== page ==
Of major events in China over the past three decades, most Chinese would list the resumption of National Examination for the Entrance of University as number one.
In December 1977, 5.7 million Chinese participated in the national exams, the first since the catastrophic Cultural Revolution . One year later, the country's reform, opening up and modernization drive was launched.
Over the past three decades, millions of students have graduated from colleges of various kinds, to form a high-quality workforce for the country. And China has developed into one of the largest economies in the world.
According to official figures, the country's higher educational institutions enrolled about 53.86 million students from 128 million participants of national college entrance examinations over the past three decades.
In the meantime, the government has stepped up effort to develop compulsory and secondary education, to improve the quality of the country's citizens. Over the past 30 years, more than 100 million students have graduated from professional schools of different kinds. In 2007, Chinese professional schools had 80 million students in training.
As of 2000, China had reached its goals to ensure nine-year compulsory schooling for children and to eliminate illiteracy among young and middle-aged citizens.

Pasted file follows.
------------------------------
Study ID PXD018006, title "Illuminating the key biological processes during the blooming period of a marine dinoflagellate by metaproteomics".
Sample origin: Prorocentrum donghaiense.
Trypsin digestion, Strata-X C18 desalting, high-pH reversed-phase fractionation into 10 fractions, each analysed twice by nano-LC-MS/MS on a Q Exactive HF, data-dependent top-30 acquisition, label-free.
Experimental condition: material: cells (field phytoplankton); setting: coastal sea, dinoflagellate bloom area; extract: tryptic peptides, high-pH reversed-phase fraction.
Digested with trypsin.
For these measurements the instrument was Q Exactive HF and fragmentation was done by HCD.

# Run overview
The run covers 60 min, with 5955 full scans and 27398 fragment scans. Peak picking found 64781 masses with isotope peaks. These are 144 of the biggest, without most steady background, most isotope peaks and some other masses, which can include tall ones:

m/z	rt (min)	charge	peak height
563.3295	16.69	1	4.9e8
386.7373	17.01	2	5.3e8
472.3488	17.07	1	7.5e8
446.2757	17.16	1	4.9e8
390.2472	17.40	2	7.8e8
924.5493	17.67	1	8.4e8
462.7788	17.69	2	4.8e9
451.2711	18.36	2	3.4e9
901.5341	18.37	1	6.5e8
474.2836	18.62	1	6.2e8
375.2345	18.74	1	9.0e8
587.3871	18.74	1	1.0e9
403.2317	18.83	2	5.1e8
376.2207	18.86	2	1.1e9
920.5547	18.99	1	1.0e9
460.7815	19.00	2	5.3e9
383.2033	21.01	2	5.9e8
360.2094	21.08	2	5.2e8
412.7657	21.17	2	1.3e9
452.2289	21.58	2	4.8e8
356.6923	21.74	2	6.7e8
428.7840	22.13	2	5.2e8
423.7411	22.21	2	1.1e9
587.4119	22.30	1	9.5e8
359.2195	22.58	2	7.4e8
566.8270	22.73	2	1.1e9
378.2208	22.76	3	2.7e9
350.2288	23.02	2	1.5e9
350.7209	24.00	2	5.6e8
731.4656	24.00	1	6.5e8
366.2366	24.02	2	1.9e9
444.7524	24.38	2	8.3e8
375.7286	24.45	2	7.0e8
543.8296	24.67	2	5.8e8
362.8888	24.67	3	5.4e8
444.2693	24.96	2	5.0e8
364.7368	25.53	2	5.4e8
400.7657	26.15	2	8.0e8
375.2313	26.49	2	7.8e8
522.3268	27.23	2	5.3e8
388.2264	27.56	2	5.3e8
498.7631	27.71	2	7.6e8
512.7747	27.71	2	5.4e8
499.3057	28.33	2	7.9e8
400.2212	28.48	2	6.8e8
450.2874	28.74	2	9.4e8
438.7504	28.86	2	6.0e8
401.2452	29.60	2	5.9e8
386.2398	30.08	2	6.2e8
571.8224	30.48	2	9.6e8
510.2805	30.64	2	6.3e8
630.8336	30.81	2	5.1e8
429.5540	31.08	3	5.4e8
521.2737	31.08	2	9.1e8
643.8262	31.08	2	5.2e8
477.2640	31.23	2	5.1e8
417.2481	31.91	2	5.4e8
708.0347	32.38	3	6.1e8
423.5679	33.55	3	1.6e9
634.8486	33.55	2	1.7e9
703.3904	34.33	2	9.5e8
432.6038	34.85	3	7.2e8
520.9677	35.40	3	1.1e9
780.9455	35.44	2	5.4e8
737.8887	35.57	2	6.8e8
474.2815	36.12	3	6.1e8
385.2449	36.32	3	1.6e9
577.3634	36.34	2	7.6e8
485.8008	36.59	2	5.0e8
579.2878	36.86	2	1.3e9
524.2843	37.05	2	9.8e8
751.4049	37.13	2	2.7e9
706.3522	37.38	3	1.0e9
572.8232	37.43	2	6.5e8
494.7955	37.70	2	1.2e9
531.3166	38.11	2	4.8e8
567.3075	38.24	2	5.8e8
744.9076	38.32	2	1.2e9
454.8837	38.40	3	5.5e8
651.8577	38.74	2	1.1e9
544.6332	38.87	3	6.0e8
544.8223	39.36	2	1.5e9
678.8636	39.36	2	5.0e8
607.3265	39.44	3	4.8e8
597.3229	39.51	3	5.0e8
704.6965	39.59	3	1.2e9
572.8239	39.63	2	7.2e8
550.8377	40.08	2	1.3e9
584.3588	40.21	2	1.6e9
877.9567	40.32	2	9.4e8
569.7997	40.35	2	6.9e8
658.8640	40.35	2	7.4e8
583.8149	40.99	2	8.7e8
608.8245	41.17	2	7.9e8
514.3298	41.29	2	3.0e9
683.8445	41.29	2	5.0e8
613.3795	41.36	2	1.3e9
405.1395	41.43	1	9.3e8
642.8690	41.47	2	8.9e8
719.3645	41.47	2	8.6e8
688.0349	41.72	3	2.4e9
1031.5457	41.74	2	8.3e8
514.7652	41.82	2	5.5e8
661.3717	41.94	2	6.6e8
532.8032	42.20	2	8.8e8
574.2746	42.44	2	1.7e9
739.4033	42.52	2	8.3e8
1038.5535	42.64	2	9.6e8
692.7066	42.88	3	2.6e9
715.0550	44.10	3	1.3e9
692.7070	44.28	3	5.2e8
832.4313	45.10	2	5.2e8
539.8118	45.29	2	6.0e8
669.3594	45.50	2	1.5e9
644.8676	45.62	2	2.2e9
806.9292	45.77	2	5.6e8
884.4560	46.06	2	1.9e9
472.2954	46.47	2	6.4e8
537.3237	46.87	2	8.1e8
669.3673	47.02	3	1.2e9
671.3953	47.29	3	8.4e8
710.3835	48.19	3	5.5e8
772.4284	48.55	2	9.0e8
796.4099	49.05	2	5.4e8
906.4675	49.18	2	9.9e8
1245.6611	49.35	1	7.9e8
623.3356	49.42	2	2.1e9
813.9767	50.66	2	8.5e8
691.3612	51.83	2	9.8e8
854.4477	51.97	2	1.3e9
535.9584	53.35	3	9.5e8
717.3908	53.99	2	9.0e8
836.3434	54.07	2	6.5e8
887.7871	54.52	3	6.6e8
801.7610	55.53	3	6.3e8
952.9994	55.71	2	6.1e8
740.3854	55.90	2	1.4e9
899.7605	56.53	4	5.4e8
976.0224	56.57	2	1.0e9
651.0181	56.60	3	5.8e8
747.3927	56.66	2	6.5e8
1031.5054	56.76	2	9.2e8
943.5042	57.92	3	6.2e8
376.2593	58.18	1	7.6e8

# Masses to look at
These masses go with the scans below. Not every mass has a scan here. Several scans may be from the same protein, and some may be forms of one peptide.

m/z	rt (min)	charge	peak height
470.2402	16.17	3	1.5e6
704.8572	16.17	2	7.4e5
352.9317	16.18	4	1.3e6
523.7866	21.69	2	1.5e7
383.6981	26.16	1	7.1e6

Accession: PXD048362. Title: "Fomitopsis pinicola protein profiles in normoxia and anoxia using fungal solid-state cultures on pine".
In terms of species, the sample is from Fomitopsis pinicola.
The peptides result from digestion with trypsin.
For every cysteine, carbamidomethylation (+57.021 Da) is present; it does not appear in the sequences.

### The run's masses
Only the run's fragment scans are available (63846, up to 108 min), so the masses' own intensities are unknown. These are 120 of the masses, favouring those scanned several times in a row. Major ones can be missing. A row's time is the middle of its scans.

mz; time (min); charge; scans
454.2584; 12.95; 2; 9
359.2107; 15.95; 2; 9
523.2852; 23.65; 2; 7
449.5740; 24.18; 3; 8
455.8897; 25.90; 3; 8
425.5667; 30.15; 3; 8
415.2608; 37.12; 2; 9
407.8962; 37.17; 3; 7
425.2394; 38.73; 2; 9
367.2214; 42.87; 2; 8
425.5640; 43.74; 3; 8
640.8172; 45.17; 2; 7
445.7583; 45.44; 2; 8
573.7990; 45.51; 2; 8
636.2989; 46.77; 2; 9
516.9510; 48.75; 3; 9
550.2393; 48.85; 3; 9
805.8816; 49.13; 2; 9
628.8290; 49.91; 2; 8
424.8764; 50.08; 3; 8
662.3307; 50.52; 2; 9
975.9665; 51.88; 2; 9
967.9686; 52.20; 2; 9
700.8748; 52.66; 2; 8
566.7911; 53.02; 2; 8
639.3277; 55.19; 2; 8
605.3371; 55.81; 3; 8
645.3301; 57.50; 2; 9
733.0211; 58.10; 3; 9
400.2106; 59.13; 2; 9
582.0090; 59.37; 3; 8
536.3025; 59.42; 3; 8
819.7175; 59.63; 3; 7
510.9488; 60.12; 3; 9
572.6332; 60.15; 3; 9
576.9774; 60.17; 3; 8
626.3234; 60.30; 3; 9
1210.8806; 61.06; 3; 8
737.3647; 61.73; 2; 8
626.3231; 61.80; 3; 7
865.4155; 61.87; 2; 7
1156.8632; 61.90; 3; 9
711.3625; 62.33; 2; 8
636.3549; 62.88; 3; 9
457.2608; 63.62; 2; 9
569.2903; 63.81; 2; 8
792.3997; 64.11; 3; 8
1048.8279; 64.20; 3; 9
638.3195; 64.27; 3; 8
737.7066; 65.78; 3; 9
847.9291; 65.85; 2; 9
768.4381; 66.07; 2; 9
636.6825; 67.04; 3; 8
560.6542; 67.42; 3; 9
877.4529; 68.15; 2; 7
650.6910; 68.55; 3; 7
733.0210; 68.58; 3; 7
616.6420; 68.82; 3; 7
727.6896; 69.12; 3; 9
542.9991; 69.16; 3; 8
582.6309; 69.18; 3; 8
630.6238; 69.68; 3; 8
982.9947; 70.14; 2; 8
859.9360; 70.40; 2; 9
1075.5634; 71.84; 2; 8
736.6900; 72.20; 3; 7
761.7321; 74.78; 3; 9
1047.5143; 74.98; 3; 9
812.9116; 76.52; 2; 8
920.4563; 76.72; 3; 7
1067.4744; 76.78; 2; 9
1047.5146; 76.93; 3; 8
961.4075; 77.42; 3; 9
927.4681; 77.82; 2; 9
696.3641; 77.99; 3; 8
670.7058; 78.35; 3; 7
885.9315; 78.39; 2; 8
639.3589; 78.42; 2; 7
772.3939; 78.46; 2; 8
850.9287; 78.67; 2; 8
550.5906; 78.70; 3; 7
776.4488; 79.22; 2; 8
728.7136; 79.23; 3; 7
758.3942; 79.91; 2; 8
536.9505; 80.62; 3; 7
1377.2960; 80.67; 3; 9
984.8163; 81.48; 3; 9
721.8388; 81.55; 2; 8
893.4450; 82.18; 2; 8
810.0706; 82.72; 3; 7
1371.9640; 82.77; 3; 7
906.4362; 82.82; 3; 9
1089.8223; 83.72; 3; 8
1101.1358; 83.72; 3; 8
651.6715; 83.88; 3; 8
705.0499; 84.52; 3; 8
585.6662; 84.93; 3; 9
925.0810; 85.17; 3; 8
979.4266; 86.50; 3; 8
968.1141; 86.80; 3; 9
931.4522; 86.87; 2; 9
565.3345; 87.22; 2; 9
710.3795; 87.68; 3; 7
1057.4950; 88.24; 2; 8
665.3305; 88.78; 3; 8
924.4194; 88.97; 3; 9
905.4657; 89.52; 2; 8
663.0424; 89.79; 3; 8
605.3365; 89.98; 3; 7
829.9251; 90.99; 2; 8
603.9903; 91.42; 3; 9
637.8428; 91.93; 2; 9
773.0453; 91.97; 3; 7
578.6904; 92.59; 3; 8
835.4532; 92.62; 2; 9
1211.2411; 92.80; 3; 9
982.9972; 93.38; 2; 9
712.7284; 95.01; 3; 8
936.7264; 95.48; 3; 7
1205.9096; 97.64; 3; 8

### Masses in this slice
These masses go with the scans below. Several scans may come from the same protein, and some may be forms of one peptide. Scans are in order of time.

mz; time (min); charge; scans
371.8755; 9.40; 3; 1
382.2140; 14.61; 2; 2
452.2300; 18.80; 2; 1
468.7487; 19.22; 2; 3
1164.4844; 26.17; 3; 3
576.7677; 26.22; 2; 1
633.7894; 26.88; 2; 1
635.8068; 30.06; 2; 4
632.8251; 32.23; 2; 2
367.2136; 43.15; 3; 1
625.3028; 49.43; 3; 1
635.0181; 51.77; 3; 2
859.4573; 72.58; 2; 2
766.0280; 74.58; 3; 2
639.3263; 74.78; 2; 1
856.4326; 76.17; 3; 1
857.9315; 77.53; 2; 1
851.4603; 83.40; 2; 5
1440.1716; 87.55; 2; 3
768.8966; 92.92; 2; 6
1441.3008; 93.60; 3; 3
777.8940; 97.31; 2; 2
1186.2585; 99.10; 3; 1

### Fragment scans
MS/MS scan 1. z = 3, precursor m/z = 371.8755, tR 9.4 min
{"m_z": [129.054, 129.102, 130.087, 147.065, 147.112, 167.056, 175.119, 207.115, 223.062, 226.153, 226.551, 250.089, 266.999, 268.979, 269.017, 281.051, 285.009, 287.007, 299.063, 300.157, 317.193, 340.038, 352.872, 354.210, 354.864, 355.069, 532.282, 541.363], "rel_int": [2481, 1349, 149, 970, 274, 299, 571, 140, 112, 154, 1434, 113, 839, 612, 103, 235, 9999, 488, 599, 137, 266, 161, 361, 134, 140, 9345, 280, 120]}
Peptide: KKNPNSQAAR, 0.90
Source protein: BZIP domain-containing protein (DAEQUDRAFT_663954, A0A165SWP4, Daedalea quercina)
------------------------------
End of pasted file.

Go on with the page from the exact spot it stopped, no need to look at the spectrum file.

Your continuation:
The great success in the economic reforms has fed back to the country's educational field as the government has increased investment and adopted more favorable policies in education, with greater importance attached to rural education.
In 2003, a remote educational program was launched to cover 360,000 rural elementary and middle schools involving more than 100 million rural students.
In 2004, the central government invested 10 billion yuan to build more than 8,300 boarding schools in rural areas.
In 2006, it amended its Law on Compulsory Education to exempt all school charges for students. This was first adopted in rural areas of the backward western parts of the country in 2006 and nationwide in 2007.
This year, 16 provinces, municipalities and ethnic autonomous regions, as well as five big cities in provincial financial powers, became pilot areas to test the free compulsory education for urban students of elementary and middle schools.
While making great efforts to reach its goal of "Education for All", the government has also encouraged students to study abroad. The number of Chinese studying overseas rose from 860 in 1978 to 144,500 in 2007. So far, 319,700 students have returned home after graduating from foreign schools.
In addition, China has opened up its door to overseas students. Over the past 30 years, 1.23 million students from more than 180 countries and regions have studied in domestic schools of various kinds.
Currently, it has signed agreements on educational cooperation and exchanges with 188 foreign countries and regions, while the Chinese government has agreed with the governments of 33 countries and regions to mutually recognize diplomas issued by their schools.
The successful reforms and increasingly higher international status have made the Chinese language more attractive and useful to foreigners. So far, the number of foreigners studying Mandarin is claimed to exceed 30 million.
To date, 262 Confucius Institutes have been set up in 77 foreign countries and regions to spread the Chinese culture. In addition, 46 foreign countries and regions have held the Chinese Proficiency Test known as HSK.